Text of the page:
If the ASR switch is closed no supply voltage will appear on lead 600 and thus no trigger voltage will be available to the piano gate or the trumpet gate via the piano and trumpet switches even if they are closed.

Since there is no voltage on lead 600, transistor Q115 will be off, which allows transistor Q114 to become saturated for 10 ms every time a key switch is played, due to bias current via resistor R580 from the collector of transistor Q110. Transistor Q114 will then pulse Q90 if voltage is present at the emitter of Q90 which in turn provides a trigger pulse to piano gate 8 via lead 700. Whether voltage is present at the emitter of Q90 depends upon which rhythm switch is operated. If the Rhumba switch were closed +27V would appear at the emitter via diode D171 and the piano would be allowed to sound exactly in the same manner as previously described. If no voltage is present at the emitter the piano will not sound when a key switch is closed. As examples, it is shown that rhythm buttons Old Time Waltz, Rhumba, Pop Rock, Ragtime and Swing will supply voltage to Q90 when selected via diodes D181, D171, D154, D148 and D141, respectively. Thus the piano voice is automatically selected as a function of which rhythm is selected.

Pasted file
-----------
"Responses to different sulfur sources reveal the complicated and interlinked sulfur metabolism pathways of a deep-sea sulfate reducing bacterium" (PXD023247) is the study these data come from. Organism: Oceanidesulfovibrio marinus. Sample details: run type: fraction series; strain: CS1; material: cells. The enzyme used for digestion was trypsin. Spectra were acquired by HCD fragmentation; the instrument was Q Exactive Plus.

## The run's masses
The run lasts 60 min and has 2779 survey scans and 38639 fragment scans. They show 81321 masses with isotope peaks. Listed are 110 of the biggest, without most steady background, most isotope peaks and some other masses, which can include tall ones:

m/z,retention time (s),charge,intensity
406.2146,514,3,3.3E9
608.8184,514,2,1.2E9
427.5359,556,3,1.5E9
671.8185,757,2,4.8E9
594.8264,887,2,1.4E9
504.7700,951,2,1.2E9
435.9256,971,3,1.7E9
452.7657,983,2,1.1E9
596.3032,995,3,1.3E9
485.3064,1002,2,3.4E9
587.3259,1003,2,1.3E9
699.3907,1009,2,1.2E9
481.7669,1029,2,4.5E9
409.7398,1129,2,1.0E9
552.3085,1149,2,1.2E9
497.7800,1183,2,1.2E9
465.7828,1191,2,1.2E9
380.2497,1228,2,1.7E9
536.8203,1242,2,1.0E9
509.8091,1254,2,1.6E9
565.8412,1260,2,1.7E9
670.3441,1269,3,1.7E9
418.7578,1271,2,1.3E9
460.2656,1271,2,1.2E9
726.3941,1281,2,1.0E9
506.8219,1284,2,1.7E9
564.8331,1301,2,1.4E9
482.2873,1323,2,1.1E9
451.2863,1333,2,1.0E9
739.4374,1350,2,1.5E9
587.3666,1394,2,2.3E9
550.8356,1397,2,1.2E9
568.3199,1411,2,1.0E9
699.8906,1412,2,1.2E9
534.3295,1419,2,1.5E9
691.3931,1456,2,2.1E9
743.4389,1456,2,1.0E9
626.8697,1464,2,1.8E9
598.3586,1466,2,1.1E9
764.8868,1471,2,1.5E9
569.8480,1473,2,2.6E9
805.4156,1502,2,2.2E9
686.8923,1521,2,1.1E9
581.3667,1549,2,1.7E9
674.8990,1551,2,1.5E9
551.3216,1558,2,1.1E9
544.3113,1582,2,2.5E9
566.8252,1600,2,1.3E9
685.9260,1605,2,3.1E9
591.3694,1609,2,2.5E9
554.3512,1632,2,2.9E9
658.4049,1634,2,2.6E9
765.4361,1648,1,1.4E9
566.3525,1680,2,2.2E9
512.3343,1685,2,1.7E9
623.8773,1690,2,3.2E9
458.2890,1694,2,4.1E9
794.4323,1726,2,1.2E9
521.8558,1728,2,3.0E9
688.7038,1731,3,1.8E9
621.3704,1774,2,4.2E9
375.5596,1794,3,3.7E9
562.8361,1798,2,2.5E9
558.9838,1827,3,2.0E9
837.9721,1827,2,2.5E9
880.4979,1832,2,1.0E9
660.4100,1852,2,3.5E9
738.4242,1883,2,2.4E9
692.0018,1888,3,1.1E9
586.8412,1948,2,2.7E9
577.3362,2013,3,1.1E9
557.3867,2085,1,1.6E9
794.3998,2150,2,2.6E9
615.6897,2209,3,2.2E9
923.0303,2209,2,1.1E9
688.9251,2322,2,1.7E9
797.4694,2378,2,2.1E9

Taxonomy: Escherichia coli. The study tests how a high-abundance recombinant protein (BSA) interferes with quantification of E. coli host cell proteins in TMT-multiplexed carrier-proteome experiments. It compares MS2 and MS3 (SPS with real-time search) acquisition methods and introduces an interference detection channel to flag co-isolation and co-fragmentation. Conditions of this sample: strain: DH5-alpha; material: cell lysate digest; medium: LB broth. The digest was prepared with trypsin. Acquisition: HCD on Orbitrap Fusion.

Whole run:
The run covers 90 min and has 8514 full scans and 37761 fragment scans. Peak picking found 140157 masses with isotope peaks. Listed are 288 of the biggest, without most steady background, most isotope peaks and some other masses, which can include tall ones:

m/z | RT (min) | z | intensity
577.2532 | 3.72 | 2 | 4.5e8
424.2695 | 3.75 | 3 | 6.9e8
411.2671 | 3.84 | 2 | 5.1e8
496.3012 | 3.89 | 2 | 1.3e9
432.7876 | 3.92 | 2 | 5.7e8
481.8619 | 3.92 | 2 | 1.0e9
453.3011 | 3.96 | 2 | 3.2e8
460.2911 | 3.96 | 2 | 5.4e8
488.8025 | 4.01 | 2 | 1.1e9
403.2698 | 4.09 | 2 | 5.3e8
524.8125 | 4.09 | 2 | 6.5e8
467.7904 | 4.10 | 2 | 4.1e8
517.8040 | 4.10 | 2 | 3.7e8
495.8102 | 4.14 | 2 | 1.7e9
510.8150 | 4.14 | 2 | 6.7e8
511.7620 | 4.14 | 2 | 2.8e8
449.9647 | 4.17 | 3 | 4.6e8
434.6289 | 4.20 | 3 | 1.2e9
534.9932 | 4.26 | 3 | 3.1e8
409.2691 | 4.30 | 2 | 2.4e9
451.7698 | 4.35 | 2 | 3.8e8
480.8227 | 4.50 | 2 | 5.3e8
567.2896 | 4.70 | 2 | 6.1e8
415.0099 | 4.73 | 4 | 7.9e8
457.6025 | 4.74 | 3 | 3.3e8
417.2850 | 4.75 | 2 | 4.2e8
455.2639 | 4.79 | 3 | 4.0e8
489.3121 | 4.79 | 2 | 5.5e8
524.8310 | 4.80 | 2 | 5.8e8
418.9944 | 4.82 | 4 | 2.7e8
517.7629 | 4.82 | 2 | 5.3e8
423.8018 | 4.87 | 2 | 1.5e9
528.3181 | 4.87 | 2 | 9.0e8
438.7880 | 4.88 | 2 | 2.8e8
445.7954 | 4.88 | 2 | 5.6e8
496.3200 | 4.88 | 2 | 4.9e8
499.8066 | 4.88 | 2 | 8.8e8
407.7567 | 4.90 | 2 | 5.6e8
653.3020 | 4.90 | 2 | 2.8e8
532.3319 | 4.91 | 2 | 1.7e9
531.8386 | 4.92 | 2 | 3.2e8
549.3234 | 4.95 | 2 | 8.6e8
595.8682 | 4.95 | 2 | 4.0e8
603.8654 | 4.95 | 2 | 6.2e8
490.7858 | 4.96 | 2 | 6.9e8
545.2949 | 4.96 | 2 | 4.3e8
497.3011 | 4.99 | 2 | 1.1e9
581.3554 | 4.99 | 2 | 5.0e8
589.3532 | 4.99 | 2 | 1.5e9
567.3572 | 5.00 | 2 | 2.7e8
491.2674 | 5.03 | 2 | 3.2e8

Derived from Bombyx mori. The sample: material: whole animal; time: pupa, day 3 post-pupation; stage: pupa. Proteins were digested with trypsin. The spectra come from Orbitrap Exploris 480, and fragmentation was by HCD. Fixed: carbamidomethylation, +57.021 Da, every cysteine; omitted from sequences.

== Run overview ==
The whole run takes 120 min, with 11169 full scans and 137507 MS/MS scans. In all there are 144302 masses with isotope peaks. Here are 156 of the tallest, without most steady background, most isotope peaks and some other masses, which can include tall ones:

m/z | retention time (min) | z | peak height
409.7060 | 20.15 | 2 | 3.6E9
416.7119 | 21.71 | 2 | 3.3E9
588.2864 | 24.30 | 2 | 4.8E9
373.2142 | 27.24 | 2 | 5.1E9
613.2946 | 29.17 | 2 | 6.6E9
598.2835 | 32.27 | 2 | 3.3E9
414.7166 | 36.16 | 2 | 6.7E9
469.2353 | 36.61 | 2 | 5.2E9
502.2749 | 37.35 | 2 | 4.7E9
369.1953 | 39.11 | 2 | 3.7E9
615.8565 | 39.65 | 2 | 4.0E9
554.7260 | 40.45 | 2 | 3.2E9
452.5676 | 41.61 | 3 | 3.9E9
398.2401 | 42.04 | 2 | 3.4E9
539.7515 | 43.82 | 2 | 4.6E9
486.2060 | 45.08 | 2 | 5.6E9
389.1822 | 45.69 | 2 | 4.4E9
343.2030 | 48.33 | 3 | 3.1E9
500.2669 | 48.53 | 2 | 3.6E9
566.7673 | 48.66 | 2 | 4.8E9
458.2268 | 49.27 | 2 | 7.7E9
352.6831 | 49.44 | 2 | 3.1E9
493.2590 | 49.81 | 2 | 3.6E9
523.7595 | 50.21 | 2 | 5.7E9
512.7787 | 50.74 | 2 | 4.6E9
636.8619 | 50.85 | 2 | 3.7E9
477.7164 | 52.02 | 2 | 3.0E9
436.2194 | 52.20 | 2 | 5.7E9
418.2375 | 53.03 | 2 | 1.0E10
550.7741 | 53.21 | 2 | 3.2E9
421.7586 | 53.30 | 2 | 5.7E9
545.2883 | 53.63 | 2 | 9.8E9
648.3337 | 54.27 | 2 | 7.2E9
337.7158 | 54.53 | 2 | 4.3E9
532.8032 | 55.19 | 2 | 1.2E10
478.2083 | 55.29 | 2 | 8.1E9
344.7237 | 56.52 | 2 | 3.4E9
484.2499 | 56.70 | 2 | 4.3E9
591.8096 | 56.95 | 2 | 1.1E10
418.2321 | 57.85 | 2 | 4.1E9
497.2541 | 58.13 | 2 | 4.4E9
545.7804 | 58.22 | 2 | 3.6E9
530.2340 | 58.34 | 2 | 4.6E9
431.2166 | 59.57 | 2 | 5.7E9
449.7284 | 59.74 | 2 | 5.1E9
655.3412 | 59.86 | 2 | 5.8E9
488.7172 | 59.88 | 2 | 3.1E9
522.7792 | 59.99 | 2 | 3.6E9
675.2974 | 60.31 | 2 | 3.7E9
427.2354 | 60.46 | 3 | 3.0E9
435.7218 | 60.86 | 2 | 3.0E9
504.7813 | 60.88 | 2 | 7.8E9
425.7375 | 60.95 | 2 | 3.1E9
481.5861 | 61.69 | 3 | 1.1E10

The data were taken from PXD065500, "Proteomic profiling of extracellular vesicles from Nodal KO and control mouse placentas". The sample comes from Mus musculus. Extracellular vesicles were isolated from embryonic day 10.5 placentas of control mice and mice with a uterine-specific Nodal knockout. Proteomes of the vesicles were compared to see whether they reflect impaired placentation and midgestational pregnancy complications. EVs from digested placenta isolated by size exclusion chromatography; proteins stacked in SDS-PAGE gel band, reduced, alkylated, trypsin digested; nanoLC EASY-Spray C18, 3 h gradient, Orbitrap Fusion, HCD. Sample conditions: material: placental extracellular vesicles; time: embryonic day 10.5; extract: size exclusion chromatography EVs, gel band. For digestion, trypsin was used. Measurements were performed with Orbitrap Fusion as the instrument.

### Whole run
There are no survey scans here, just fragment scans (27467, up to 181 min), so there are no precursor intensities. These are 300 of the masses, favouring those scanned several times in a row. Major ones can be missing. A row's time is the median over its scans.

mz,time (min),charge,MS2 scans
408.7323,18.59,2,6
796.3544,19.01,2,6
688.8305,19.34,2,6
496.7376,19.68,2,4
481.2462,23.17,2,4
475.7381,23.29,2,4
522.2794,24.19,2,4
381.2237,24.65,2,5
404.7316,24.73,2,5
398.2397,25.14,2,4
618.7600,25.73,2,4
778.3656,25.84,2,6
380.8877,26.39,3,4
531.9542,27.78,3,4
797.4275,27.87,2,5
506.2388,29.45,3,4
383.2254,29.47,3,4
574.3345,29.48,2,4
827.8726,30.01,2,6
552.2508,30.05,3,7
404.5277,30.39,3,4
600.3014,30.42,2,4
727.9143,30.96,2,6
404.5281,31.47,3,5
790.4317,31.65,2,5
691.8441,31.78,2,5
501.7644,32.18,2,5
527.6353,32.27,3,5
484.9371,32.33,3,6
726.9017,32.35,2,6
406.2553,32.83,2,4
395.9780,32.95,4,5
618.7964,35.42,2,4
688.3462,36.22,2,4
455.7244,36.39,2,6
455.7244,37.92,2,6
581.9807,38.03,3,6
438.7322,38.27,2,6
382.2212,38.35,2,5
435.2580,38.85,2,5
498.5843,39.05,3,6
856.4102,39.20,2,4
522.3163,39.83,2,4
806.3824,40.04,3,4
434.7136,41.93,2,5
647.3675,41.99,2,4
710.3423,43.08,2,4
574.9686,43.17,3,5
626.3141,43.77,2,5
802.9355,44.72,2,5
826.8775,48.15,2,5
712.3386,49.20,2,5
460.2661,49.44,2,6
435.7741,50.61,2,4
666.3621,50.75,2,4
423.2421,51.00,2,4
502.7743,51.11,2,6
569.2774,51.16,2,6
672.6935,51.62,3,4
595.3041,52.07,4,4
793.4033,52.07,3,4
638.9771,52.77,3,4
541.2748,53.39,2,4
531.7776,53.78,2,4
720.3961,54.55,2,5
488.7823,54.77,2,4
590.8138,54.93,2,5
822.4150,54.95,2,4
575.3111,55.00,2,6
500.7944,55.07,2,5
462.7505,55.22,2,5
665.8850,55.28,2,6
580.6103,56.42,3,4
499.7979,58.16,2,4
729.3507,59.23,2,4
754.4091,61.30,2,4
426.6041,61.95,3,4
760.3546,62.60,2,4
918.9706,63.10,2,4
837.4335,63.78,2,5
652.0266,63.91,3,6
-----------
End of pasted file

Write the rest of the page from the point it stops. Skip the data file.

Since no voltage is present on lead 600 transistor Q107 is not provided with bias current via D128, but is still held in saturation due to bias current via resistors R562 and R564. However, whenever a key switch is closed and Q109 turns on Q108 turns on due to bias current via R566. Q108 shunts the bias current of Q107 causing Q107 to turn off. This in turn removes ground from the cathode of diode D114 which will then allow voltage to be applied to trumpet gate T9 via diode D113 and resistor R497 via certain of the rhythm buttons. Voltage will be supplied to resistor R497 via rhythm switches labelled Dixieland, Latin III and March and diodes D142, D166 and D178, respectively. Thus, the trumpet voice will be allowed to sound for certain rhythms. Additional voices can be controlled in the manner described, the description being exemplary.